Tuesday, December 1, 2009

cozy cuisine at coyote crossing

On a recent crisp evening, B and I briefly traveled to Conshohocken's Coyote Crossing where we were introduced and amazed by the cozy Mexican cuisine of Chef Carlos Melendez. Sculpting appropriate-sized portions with flawless amounts of spice, the chef's assorted menu of authentic tastes and textures was appealing and unforgettable, and easily became an eatery I'd plan to revisit time after time again.

Embracing the fall season, Coyote Crossing prepares two pumpkin puree cocktails that, coming from an obsessed squash lover, were top-notch. The pumpkin pie martini, rimmed with globs of honey and crusted with graham cracker crumbs, is a perfect desserty sip, which to me, could please my taste buds at any time of the day. The pumpkin margarita, which intrigued me because fruity-and-tequila are a well-known pair, but pumpkin-and-tequila? Something I had to try! Interesting enough, the taste was nicely balanced and light, and showcased why the eatery's margaritas are known as memorable.
The baby asparagus soup, blended with jalapenos and swirled with cream, was sophisticated and lightly spicy, offering B and I a highly enthusiastic introduction to Chef Melendez's handiwork.
The black bean soup served with sides of Mexican Chorizo, Ajo croutons and queso fresco that, when added within the creamy blend, pure pleasure was created.

The December salad constructed atop fluffy, fresh mixed field greens and layered with slices of pears and unseasonally-fresh strawberries, candied nuts and goat cheese, was tart and tasty. Drizzled with housemade balsamic vingrette, the salad course may have been something similar to what I've eaten before, but this time, it was done twice as good.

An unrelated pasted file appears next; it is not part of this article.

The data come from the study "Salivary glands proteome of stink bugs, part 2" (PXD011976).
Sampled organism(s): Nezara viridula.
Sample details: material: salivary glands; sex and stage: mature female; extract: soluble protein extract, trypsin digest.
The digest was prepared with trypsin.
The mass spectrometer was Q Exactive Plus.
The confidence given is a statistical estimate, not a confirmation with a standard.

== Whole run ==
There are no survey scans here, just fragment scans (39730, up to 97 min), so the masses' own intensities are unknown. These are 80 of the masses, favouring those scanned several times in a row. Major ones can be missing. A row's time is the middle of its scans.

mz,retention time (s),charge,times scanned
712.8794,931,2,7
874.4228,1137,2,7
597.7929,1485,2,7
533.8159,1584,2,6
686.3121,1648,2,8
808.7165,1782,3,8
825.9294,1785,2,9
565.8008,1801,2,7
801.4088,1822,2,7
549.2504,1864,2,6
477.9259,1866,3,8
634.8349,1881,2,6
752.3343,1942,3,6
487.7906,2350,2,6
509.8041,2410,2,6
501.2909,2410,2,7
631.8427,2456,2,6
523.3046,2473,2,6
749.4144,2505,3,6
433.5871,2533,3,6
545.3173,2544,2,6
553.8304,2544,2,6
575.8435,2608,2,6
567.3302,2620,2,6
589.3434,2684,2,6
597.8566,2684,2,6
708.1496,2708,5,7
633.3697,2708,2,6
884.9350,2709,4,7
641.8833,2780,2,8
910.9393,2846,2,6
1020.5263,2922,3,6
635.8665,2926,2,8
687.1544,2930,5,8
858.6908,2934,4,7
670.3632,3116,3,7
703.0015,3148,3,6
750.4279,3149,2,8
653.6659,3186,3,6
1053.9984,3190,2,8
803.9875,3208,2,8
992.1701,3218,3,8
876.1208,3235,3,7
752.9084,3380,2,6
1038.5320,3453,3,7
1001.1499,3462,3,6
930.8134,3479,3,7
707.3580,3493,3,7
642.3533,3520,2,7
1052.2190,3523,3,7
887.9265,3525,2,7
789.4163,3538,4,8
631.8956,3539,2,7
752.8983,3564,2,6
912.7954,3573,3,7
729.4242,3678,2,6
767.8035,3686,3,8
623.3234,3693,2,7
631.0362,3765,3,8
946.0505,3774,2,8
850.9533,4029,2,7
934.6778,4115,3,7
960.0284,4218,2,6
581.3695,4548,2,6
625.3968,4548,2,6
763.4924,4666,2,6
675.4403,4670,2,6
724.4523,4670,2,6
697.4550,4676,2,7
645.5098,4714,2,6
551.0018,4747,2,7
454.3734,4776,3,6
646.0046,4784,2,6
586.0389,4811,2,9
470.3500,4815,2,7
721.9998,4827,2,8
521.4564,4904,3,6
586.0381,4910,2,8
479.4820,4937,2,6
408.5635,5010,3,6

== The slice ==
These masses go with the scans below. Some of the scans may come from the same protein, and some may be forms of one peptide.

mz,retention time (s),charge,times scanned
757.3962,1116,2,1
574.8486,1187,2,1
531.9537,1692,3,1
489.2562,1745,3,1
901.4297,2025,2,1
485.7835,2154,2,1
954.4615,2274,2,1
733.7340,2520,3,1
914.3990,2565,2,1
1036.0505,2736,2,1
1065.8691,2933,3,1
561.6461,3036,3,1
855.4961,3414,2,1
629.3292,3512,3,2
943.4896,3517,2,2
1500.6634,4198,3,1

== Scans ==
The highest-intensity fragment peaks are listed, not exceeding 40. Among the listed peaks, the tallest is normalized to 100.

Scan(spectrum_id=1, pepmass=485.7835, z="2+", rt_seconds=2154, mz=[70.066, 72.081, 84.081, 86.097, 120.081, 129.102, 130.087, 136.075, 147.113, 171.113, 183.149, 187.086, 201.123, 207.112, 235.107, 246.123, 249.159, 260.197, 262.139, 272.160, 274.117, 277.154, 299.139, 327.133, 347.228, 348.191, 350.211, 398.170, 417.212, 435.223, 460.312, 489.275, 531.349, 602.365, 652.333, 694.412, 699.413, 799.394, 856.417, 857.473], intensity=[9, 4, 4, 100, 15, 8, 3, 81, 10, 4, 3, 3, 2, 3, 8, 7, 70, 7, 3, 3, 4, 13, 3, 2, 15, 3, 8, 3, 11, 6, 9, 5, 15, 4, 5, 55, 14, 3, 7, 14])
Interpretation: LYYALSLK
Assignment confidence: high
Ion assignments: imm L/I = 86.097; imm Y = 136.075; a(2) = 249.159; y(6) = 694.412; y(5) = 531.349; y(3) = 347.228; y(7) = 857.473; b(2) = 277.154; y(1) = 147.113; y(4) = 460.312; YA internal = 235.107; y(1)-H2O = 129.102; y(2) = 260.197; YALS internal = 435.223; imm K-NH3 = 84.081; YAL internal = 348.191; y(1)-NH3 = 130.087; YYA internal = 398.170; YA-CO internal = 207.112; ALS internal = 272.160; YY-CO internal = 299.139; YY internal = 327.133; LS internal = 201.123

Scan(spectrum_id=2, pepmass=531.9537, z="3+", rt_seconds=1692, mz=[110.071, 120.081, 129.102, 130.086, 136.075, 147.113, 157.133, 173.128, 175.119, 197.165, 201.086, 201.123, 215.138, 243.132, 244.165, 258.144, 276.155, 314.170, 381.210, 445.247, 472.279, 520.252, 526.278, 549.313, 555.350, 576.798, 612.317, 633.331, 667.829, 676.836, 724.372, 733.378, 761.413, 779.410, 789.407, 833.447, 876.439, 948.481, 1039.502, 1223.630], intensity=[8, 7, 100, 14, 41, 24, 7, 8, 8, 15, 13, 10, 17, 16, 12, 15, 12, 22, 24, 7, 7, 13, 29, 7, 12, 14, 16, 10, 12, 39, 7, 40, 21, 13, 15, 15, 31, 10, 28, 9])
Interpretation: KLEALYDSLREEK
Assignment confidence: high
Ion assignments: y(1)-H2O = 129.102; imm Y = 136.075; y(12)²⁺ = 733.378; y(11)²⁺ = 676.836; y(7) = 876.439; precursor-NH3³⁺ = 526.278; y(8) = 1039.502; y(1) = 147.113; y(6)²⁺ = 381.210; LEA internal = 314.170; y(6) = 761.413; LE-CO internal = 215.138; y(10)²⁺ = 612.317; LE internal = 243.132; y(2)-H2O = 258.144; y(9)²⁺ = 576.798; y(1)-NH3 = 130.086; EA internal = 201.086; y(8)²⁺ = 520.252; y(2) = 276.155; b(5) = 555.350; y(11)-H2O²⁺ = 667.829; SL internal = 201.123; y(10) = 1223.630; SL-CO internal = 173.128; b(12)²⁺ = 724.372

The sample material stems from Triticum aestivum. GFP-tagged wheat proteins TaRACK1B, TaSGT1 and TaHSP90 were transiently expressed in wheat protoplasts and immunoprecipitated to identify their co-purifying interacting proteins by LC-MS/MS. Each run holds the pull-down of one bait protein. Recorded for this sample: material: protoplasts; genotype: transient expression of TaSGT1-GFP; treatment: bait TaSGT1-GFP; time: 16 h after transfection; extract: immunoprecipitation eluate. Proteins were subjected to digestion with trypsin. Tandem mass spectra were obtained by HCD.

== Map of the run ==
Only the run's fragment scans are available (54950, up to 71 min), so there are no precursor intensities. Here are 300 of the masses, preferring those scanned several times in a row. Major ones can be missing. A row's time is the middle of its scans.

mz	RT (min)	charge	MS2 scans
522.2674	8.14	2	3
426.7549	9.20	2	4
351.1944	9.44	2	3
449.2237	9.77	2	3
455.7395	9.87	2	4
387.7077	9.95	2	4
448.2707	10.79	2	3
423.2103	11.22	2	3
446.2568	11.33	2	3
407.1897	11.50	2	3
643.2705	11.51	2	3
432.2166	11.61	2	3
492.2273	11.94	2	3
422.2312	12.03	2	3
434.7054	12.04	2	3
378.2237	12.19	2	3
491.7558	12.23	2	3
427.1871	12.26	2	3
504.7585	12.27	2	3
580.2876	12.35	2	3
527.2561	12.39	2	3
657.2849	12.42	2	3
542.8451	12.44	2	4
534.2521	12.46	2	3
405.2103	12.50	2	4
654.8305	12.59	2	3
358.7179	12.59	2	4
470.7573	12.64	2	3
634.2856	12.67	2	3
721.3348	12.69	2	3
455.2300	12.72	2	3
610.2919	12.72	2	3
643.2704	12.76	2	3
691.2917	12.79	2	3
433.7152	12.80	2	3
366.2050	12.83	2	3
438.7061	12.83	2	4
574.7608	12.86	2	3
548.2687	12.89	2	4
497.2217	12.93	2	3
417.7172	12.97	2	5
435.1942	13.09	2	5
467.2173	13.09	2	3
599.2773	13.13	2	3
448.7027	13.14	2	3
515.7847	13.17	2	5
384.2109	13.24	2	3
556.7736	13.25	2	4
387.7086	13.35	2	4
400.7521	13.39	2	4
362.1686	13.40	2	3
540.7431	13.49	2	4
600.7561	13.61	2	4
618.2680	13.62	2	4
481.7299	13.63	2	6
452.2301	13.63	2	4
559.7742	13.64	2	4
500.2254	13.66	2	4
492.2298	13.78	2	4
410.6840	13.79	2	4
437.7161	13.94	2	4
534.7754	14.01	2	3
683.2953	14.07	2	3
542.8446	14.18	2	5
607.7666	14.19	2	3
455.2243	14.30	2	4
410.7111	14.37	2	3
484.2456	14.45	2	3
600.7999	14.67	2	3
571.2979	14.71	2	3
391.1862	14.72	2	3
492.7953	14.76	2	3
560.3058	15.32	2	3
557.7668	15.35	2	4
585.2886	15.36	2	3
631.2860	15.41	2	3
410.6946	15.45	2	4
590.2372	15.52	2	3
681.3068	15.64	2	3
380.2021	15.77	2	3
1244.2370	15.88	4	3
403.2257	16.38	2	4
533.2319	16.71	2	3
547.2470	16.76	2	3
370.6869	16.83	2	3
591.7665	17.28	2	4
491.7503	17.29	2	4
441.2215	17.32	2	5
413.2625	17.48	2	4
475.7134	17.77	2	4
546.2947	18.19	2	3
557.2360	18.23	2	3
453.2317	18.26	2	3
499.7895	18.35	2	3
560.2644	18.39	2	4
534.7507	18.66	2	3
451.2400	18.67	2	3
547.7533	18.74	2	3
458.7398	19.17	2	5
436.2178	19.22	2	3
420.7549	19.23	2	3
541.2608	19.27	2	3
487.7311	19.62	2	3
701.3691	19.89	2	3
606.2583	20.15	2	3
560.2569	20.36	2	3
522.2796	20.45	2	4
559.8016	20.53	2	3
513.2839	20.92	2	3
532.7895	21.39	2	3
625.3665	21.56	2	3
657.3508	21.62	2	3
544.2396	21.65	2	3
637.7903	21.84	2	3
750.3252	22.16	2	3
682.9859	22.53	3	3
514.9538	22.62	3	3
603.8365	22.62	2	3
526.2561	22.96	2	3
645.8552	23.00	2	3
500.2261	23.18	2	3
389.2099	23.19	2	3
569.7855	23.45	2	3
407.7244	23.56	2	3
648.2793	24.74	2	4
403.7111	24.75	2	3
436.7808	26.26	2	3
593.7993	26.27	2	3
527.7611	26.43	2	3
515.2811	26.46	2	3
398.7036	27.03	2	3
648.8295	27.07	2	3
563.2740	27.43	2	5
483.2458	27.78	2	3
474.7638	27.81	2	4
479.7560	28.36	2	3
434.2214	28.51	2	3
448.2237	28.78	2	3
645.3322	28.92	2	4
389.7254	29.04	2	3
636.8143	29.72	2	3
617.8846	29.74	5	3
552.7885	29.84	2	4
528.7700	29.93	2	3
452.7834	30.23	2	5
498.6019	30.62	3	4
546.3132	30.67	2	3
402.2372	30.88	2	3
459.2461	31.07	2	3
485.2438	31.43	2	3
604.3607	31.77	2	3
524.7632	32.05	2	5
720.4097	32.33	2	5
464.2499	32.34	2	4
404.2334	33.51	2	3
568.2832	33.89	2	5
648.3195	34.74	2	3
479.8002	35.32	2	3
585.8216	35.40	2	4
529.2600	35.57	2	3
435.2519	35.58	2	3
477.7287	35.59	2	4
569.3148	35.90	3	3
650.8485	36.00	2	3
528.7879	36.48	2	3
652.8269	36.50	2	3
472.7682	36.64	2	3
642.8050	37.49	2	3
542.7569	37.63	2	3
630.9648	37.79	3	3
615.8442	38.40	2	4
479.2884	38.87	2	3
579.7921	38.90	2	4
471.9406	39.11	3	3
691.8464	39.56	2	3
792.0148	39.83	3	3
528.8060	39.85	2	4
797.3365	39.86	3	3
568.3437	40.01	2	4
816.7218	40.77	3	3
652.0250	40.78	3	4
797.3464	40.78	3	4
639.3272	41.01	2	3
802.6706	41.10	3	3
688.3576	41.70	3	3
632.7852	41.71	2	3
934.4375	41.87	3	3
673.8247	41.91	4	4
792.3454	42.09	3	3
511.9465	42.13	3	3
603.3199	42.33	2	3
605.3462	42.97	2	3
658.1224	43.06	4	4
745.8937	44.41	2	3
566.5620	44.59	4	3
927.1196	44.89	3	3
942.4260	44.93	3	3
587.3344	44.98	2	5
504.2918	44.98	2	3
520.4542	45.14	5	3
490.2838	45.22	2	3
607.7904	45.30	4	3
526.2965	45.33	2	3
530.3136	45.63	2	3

House made crepes pumped with Huitlacoche (Mexican corn truffles) dosed with a smokey poblano sauce were, most definitely, my favorite part of the meal. Huitlacoches, known as corn smut, are probably the best fungus I've ever allowed enter my mouth. The dainty gluttony of this plate has almost been indescribable, with the ideal matching of the velvet texture of the truffles with the sharp bite of the sauce, I could eat this combination every single night for the rest of my dear life.

The intermetzo was an icy mint-mulled mojito sorbet that pleasantly revealed any fullness that I had been so far experiencing. Delicate and light, the cocktail-inspired meal break was a scoop I could never forget.

The Tampiquena strip steak platter may have appeared a bit overwhelming, but the garlic marinated beef prepared additionally with adobo and herbs allowed me to receive my second wind of an appetite around the main course. Fresh and nicely zinged guacamole was also available with the dish, aside a roasted green tomatillo chicken enchilada, refried beans, and a decent side of sauteed poblanos with onions and cream.

Sculpted around one of the chili peppers that are the backbone of Mexican cooking, the Halibut Guajillo, dosed in a decent amount of the zesty, yet tangy sauce, defined what Chef Rick Bayless once said about the popular pepper: "These are workhorse chiles with a lot of dazzle."

The tres leches chocolate cake, decadent and comfortingly moist, would have any lactose intolerant sadling wishing for a second breath. Typically meshed with regular milk, cream and condensed milk, the triple dairy threat was dense and delicious, and was inescapable for me to have just one bite.
A dessert of flan seemed fitting to order in this establishment, but I would have been remiss if I hadn't after my ridiculously-sized mouthfuls. A sucker for sweets, the concluding silky caramel custard delightfully imbued with richness, was impressive and not overly sweet.

With such an overall positive experience at Coyote Crossing, I can't wait to see what Melendez cooks up next, but I would be just fine, if the Huitlacoche crepes stay on his menu forever.